If a group of gay people can be conceived of as a community, with a unique sensibility, a culture, does it follow that these gay people would long for repatriation?  And if so, where is their home country to be found?  In some as-yet-undefined utopian future?  Or lodged in some tantalizing—if nonexistent—past?  If the act of nostalgia is a conservative operation—the glow is always from behind us in the tunnel—perhaps camp has a conservative function as well: looking back, enjoying the past not for what it actually was, but for what it wished it could have been.

 

Escapism has been made synonymous with self-indulgence, with the masturbatory, with triviality.  But perhaps Jack Smith’s veneration of Maria Montez reveals that escapism is not empty entertainment, that camp is not merely a refusal to take anything seriously, that an escape into fantasy can be an act of self-preservation, even a brave one.  Such a fantasy can shelter the child, and then it can become the imago of childhood that the adult recalls with fondness.

 

 

         #8 — On board the helicopter, you may wish to glance out the starboard windows as we ascend, to catch a glimpse of Cobra Island from above.  In the air, the island looks like a map drawn in crayons.  A stage set with the palm trees in pots and raw two-by-fours propping up the temple walls.  A rooftop in 1960s New York scattered with fabric and debris:

Flaming Creatures

Flaming Creatures

 

“Flaming Creatures” from 1962 was the last film that Jack Smith completed.  He continued shooting film through the 60s and beyond, and he offered exhibitions of works-in-progress like “Normal Love,” shot in 1964-65, but he never brought another work to a definitive conclusion, as if he never wanted any of his projects to become fixed in form, as if he never wanted them to end, as if he never wanted to lose the feeling the act of creation gave him.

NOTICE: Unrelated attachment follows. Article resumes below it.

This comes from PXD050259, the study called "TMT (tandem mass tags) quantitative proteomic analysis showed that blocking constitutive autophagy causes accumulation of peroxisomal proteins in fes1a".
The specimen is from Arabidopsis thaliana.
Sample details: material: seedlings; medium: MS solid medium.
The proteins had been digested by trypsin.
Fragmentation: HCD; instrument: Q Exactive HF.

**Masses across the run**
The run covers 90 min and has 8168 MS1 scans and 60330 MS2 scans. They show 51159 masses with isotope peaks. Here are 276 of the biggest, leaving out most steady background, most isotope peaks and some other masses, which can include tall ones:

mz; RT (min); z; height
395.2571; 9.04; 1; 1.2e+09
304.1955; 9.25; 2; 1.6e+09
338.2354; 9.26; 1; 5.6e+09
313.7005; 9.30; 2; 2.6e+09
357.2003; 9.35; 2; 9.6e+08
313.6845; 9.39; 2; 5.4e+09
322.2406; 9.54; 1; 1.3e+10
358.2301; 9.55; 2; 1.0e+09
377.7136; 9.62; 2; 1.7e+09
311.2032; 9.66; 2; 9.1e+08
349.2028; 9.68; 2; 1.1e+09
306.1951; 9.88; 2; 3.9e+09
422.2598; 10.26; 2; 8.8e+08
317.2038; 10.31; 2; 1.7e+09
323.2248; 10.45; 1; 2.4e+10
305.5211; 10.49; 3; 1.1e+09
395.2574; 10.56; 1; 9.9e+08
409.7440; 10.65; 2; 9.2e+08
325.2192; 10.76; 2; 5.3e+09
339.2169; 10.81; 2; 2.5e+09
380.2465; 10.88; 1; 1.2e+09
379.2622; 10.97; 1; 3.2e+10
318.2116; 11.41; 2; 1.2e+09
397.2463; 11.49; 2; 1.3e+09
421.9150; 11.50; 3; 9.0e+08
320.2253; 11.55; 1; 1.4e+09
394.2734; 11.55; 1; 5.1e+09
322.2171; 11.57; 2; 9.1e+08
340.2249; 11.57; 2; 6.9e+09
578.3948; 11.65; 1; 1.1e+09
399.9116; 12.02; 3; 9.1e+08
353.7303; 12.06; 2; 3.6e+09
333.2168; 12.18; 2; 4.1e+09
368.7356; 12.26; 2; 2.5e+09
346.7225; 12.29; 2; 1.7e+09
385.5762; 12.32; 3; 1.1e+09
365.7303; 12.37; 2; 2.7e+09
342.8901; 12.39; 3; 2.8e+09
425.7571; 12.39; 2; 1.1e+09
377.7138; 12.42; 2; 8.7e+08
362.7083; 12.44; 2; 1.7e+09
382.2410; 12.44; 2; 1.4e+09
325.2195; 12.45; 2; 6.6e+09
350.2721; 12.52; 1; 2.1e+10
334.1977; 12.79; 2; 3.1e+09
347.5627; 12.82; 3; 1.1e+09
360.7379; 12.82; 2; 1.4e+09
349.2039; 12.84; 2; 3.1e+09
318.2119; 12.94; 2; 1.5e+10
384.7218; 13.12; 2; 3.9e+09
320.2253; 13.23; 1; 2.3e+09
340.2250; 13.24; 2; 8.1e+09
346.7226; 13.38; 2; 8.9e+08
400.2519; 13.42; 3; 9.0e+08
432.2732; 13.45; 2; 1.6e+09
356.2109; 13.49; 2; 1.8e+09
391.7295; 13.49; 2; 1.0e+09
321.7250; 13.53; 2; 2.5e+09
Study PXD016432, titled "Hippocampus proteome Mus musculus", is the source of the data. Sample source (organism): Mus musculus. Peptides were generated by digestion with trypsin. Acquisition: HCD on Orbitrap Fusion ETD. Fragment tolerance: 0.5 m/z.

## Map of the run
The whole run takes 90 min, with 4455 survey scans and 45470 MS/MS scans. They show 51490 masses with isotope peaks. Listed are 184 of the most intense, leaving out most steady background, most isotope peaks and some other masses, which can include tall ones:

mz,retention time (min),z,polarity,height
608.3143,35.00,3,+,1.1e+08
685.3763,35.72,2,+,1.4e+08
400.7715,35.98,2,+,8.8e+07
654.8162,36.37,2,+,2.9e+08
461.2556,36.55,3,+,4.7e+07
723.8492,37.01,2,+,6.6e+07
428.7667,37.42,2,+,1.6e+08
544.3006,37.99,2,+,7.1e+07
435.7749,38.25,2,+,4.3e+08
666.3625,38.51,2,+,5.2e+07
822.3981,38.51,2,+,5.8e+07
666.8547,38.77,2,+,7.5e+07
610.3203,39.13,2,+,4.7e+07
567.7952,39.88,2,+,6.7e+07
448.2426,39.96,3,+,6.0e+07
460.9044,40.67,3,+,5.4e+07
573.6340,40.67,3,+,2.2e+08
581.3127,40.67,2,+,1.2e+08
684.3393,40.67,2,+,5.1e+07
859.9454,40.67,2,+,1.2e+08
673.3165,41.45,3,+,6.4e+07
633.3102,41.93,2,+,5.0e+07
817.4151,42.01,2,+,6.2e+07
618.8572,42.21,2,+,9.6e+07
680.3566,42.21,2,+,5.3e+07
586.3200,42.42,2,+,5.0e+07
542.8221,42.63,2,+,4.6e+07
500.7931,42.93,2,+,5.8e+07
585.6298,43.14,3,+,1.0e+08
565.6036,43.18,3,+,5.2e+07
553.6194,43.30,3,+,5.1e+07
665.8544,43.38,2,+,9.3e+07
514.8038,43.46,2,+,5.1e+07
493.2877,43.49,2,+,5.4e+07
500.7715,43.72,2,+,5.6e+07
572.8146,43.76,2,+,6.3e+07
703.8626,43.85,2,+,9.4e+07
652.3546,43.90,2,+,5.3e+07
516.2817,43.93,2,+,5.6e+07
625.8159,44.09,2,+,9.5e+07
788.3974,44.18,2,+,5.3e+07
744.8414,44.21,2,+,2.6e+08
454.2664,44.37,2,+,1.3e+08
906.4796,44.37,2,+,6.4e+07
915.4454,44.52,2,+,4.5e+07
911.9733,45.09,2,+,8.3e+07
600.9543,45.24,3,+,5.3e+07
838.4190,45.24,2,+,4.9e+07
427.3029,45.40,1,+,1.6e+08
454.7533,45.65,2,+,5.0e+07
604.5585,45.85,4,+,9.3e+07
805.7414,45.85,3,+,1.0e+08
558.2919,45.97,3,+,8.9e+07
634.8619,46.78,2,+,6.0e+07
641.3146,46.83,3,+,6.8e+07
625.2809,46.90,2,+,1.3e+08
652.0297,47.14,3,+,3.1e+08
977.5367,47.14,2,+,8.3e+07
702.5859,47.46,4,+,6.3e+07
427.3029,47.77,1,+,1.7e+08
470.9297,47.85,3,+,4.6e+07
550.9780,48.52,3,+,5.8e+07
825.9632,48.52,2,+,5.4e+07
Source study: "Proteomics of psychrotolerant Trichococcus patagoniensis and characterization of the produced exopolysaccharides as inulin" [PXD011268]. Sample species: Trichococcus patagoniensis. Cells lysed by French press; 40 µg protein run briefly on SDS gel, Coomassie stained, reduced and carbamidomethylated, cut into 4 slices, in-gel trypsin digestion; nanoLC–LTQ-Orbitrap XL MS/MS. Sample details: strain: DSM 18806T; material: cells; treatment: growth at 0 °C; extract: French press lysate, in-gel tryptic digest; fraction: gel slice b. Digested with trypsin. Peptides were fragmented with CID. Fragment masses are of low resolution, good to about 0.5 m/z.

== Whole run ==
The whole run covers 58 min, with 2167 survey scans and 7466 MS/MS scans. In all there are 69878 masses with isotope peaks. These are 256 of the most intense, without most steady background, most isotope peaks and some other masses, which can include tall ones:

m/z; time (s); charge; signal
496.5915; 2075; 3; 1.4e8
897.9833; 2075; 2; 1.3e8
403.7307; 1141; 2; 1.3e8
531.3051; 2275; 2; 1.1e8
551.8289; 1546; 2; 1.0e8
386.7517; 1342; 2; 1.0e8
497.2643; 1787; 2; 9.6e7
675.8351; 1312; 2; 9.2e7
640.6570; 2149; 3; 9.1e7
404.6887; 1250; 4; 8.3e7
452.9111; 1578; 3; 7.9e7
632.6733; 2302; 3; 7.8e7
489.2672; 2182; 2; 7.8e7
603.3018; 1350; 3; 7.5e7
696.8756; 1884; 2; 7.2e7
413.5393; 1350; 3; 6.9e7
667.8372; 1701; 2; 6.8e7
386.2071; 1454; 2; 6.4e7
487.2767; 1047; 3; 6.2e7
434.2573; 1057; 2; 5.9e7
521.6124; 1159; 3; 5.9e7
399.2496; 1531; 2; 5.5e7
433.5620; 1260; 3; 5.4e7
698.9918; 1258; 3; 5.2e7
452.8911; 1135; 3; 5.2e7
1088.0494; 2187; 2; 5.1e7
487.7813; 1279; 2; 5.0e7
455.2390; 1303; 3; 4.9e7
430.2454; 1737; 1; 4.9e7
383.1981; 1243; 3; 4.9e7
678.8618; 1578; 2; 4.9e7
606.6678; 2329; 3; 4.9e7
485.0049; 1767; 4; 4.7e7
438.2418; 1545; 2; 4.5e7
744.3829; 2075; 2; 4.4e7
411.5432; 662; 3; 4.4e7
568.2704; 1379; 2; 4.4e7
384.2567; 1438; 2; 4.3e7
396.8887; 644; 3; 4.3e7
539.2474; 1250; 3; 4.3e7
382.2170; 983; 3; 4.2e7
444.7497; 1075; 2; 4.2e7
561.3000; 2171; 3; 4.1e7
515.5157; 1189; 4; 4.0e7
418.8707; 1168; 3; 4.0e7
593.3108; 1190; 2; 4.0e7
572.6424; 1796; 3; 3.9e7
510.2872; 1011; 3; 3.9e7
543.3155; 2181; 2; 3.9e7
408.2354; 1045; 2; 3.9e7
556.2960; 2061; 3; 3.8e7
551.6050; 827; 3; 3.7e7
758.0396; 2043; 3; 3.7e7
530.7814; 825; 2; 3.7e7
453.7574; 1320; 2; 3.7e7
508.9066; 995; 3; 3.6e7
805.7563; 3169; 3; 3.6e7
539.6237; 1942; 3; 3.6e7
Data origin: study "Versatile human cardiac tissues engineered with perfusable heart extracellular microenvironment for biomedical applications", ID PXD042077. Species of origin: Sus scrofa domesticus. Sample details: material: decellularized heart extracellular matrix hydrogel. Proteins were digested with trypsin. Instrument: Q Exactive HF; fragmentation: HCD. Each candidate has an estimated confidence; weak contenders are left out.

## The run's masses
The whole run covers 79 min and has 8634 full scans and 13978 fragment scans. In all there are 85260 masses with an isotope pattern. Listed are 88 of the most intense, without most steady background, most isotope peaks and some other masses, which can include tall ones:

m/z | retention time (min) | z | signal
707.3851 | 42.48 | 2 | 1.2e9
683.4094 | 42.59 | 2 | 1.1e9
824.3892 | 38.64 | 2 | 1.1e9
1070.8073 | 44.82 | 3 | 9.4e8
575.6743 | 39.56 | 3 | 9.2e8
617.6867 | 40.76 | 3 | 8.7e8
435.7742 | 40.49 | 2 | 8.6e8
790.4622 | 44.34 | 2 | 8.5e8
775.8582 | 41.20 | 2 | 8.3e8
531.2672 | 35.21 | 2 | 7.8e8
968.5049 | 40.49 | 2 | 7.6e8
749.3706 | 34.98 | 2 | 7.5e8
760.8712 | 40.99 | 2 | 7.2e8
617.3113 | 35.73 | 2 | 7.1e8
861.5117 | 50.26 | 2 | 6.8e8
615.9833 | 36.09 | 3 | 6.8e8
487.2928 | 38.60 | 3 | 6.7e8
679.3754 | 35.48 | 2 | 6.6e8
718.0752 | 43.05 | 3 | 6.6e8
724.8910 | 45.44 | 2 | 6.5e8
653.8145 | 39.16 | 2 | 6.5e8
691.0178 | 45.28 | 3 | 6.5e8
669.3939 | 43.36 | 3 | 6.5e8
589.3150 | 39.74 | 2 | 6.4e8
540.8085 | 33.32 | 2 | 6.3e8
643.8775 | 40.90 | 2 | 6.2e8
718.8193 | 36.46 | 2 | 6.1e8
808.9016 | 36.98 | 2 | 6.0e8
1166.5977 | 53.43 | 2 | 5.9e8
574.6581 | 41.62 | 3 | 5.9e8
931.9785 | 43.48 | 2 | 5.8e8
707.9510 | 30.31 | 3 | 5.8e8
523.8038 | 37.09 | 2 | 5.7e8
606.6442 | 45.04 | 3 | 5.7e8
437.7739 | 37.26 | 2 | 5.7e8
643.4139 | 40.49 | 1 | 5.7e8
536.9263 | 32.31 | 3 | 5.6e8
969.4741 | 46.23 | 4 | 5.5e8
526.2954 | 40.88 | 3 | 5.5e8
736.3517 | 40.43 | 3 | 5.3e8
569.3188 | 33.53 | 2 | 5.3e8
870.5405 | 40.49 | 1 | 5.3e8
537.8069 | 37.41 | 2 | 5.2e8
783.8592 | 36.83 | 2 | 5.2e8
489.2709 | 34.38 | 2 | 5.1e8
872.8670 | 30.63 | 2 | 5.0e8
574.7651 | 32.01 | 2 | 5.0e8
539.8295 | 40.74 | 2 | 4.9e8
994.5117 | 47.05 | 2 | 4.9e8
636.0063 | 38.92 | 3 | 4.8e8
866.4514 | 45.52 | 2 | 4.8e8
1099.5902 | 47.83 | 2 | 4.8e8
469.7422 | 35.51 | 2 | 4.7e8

“Flaming Creatures” was shot on the rooftop of a theatre in Manhattan with men and women of various genders in various states of dress and undress, lounging and posing, while a soundtrack lifted from old Maria Montez movies and radio pop songs crackles through the speakers.  The film stock is black and white and grainy.  And so over-exposed that every shot threatens to dissolve into white.  The very air is a dairy product: the milk of memory, the milk of amnesia.  Perhaps it’s an amniotic fluid, and the whole film is a disturbance in the womb.  There is a lot of vamping, and some actual vampires.  The film is suffused with sexuality—and, for that reason, screenings of the film were banned in 22 states and 4 countries for most of the decade after it was made—but its images could be the erotic impressions of a child.  The waggling of bared breasts.  The wiggling of limp penises.  When characters do come together with passion, the result looks more like violence than arousal.  There is a rape and then an earthquake.  Perhaps this is how sex might look if you observed it or imagined it before you knew what sex was for.

 

Jack Smith shoots much of the action from overhead.  In Midnight Movies, J Hoberman writes that Smith rigged up some contraption allowing him and his camera to swing over the actors as they writhed on the rooftop below, and from time to time he would rain chunks of plaster down onto the scene [Midnight Movies, p. 50].  The view is less like the Gods on Olympus peering down at mortal folly than a child staring down intently at his playthings.  Creating a delirious beauty with a handful of unlikely toys requires real concentration.  It’s a serious game.

Normal Love - Jack Smith

Normal Love - Jack Smith